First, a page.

Kids Get the Nonpoint Picture
In the rising sun rays of an early May morning, lanky Joe Bartman drags the end of a sagging tape measure across the oil-smeared parking lot of the East Grand Rapids Fire Department. The temperature hovers comfortably around 70 degrees. Chalk-white puffs of cloud speckle the sky. And 12-year-old Joe explains offhandedly what happens when thunderstorms roll through this upscale community.
“When it rains,” he says, tugging the tape taut, “all the water mixes with pollution, runs off the ground, and goes in our lake.
“That’s another 50 feet,” Joe yells. Then, hooking the tape measure to his lips, he shouts, “Fish on!” and jumps and fights as his buddy reels it in. “I’m a bass. I’m a bass.”
It’s community service day for East Grand Rapids Middle School, and the town of 10,764 bustles with kids rushing around in oversized t-shirts that read: “The Solution Is You.”
Joe and his classmates, outfitted with clipboards and calculators, apply the mathematics lessons they’ve learned in school.
The students measure the rooftops, parking lots, and other surfaces throughout the area that repel, rather than soak up, water. Then, using the local average rainfall, they figure that the fire department complex alone sends more than 2.8 million gallons of stormwater rushing each year into nearby Reeds Lake.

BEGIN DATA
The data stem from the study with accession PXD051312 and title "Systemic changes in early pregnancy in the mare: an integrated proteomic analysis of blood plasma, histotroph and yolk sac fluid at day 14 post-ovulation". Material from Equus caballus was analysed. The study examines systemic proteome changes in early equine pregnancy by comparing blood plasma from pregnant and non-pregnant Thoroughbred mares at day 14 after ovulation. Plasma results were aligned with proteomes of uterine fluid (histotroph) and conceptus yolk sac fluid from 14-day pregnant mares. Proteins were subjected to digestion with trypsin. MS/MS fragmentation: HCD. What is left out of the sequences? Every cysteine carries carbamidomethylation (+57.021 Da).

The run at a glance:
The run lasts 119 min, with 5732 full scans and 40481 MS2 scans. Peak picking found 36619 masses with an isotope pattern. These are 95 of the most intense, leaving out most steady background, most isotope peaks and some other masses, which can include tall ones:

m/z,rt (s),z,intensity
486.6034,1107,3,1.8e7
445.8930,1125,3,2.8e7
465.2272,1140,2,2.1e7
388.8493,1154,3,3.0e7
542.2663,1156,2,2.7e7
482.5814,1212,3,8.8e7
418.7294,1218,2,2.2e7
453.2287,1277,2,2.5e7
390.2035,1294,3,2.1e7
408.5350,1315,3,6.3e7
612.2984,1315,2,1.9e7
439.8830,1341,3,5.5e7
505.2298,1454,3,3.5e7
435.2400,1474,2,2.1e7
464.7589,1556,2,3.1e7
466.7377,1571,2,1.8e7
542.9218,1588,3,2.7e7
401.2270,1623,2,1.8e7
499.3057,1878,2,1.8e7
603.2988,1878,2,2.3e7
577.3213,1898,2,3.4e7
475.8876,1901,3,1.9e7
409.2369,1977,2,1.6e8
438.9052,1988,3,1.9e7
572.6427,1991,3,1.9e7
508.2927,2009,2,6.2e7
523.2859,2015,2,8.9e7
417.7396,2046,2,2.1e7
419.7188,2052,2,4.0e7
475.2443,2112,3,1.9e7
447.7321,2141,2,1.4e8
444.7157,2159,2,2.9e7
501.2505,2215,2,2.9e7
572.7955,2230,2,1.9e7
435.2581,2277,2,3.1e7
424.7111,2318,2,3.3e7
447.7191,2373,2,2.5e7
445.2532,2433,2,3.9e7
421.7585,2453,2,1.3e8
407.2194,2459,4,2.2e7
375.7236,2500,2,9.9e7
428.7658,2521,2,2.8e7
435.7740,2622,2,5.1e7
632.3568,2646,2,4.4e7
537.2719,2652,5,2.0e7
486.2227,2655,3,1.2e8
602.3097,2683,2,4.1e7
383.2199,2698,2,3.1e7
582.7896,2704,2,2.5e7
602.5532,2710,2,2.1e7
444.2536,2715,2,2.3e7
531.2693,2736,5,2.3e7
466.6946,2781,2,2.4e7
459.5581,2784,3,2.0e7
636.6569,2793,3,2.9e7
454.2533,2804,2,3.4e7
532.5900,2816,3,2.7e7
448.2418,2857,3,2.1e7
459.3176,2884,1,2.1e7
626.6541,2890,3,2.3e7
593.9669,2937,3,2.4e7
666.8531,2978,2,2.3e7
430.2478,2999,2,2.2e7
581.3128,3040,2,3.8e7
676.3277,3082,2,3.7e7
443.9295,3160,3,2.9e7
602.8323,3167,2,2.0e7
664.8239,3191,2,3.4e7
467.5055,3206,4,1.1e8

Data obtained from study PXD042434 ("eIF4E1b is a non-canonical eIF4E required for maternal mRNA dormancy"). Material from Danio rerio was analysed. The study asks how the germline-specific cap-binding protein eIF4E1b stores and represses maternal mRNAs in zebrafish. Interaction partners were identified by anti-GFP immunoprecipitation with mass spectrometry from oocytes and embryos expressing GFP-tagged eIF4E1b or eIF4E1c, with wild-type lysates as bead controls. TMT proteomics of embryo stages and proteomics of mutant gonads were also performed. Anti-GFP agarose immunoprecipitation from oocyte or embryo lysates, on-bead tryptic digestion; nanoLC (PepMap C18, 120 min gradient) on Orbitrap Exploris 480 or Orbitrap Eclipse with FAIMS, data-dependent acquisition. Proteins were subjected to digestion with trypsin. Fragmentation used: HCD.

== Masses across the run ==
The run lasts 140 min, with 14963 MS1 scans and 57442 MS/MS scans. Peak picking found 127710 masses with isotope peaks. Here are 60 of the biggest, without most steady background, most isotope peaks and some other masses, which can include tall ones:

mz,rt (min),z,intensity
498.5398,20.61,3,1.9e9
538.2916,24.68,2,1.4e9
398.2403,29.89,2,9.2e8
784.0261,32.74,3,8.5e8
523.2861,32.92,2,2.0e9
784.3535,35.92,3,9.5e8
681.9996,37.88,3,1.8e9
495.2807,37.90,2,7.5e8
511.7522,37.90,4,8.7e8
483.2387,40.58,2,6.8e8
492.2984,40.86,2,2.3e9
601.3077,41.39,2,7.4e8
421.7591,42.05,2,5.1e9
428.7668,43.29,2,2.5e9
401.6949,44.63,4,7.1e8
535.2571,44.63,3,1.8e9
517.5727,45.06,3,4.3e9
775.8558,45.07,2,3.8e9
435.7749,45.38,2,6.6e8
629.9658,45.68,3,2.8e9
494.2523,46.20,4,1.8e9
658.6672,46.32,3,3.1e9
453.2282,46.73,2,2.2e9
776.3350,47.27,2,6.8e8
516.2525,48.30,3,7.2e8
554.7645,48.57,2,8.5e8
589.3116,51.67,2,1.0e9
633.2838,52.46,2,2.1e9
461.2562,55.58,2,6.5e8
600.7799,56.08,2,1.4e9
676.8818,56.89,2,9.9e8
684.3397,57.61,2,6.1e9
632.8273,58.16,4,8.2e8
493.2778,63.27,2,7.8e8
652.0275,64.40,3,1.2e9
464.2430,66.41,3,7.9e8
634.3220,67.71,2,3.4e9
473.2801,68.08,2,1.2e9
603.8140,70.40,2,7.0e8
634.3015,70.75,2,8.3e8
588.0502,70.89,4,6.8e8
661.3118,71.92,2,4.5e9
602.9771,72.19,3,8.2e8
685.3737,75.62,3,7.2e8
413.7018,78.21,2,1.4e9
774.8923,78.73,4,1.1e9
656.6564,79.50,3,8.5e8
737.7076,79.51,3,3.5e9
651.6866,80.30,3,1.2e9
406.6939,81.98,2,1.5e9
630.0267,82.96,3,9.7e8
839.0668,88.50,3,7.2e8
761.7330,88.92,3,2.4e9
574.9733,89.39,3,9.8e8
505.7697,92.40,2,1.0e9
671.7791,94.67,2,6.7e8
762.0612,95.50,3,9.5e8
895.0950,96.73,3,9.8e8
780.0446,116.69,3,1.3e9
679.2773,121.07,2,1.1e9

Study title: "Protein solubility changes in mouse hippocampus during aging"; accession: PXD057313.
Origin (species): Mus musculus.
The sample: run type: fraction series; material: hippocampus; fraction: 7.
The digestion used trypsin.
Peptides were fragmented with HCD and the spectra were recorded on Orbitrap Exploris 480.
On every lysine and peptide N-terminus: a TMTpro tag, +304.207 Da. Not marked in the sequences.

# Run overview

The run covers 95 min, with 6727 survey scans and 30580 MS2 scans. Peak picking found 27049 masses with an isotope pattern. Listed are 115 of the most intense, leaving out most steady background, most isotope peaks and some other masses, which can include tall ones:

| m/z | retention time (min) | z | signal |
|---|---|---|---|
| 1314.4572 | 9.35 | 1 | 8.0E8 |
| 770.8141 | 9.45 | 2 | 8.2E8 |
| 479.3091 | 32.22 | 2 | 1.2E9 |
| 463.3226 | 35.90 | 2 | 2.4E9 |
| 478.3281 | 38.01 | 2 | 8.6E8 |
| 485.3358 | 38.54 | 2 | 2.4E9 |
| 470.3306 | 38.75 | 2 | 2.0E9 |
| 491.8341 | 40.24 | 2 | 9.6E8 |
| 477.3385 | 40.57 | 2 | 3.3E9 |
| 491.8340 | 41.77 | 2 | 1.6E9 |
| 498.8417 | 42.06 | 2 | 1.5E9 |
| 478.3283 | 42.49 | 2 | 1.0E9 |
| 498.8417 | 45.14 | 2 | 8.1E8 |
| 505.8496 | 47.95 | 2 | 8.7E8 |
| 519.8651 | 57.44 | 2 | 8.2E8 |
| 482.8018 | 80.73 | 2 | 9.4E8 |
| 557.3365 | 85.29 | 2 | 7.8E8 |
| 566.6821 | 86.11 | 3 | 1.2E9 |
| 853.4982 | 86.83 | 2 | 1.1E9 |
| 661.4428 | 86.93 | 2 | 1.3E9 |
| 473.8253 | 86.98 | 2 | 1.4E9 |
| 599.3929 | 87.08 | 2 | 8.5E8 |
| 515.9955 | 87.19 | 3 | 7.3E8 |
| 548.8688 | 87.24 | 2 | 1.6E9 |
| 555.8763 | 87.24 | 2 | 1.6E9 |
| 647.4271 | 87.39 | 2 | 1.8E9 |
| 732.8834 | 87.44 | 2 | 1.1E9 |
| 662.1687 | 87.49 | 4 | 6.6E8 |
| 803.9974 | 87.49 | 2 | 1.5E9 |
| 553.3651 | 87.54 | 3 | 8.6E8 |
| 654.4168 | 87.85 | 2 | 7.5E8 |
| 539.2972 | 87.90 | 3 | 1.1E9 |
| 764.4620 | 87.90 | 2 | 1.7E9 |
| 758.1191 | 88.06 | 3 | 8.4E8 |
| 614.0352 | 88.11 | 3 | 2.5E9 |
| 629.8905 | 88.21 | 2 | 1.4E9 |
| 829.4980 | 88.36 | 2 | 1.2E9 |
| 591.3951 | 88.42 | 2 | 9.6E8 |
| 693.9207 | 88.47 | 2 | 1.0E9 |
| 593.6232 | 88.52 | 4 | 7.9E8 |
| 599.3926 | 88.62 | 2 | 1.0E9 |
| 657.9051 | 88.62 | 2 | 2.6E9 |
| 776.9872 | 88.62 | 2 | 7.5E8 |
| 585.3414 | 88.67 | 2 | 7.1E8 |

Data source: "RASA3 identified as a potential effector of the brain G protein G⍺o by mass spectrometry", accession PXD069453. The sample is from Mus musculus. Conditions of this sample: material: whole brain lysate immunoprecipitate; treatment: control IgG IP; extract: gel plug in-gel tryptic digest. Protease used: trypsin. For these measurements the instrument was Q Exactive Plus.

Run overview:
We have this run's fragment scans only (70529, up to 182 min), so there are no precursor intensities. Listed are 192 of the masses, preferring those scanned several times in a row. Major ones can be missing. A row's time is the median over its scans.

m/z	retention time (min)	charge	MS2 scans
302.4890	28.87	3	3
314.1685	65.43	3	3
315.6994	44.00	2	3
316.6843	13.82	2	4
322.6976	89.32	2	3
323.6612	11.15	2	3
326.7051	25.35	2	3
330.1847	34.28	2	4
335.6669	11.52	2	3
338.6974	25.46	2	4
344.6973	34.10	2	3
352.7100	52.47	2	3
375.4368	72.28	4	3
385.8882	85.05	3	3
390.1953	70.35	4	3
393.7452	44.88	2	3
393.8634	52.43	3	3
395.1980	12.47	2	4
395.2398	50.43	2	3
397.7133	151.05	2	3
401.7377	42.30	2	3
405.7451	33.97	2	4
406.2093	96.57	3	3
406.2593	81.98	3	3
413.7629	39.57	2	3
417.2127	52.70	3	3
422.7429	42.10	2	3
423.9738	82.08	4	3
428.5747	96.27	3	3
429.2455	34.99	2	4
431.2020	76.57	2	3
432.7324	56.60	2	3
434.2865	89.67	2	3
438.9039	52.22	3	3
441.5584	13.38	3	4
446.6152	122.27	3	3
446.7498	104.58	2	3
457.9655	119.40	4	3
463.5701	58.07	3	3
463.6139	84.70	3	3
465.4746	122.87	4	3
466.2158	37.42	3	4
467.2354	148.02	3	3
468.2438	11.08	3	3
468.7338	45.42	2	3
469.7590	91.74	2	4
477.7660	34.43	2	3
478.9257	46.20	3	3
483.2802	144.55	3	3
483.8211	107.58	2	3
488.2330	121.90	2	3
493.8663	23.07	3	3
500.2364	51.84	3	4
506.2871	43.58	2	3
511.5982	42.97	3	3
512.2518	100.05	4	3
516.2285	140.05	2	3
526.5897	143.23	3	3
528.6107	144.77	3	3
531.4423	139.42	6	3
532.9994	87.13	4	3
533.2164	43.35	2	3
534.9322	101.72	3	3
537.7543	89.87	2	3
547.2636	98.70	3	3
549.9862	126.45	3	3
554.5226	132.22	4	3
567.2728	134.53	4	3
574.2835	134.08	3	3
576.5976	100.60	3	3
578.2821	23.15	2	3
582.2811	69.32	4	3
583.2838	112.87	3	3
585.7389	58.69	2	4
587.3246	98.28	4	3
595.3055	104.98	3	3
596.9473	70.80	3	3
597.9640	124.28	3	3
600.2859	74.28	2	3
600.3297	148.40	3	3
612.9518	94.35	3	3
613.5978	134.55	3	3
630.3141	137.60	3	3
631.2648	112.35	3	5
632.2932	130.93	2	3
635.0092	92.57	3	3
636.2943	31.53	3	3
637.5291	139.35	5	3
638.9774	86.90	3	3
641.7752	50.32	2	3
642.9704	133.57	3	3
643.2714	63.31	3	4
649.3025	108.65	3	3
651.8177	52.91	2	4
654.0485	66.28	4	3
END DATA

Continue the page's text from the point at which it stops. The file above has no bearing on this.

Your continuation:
Joe and his classmates are learning the same basic math that local government officials across Michigan are grappling with as sewage spills into local swimming areas and weeds grow so thick in lakes that homeowners spend thousands of dollars combating them with herbicides.
Every square foot of parking lot, rooftop, and road in suburbanizing areas displaces open farmland, woodlands, and wetlands that used to soak up rainwater.
Stormwater now rushes off service station lots, salt-covered roads, and heavily fertilized suburban landscapes and turns into raging, polluted torrents that gouge creekbeds and overwhelm street drains and sewer lines. All of it ends up in the nearest lake or stream, many of which are connected to the Great Lakes.
“If you have too many hard surfaces and no way to catch the water, you won’t be able to control the rain,” Joe says, hiking up his grassy-kneed jeans. “That pollutes our water and kills the fish.”
The seventh grader grasps the basic environmental problem that Michigan’s local and state leaders must now face.
At risk are taxpayers, who end up footing the cleanup bill, and communities, which lose out on the quality of life and development opportunities that clean water provides.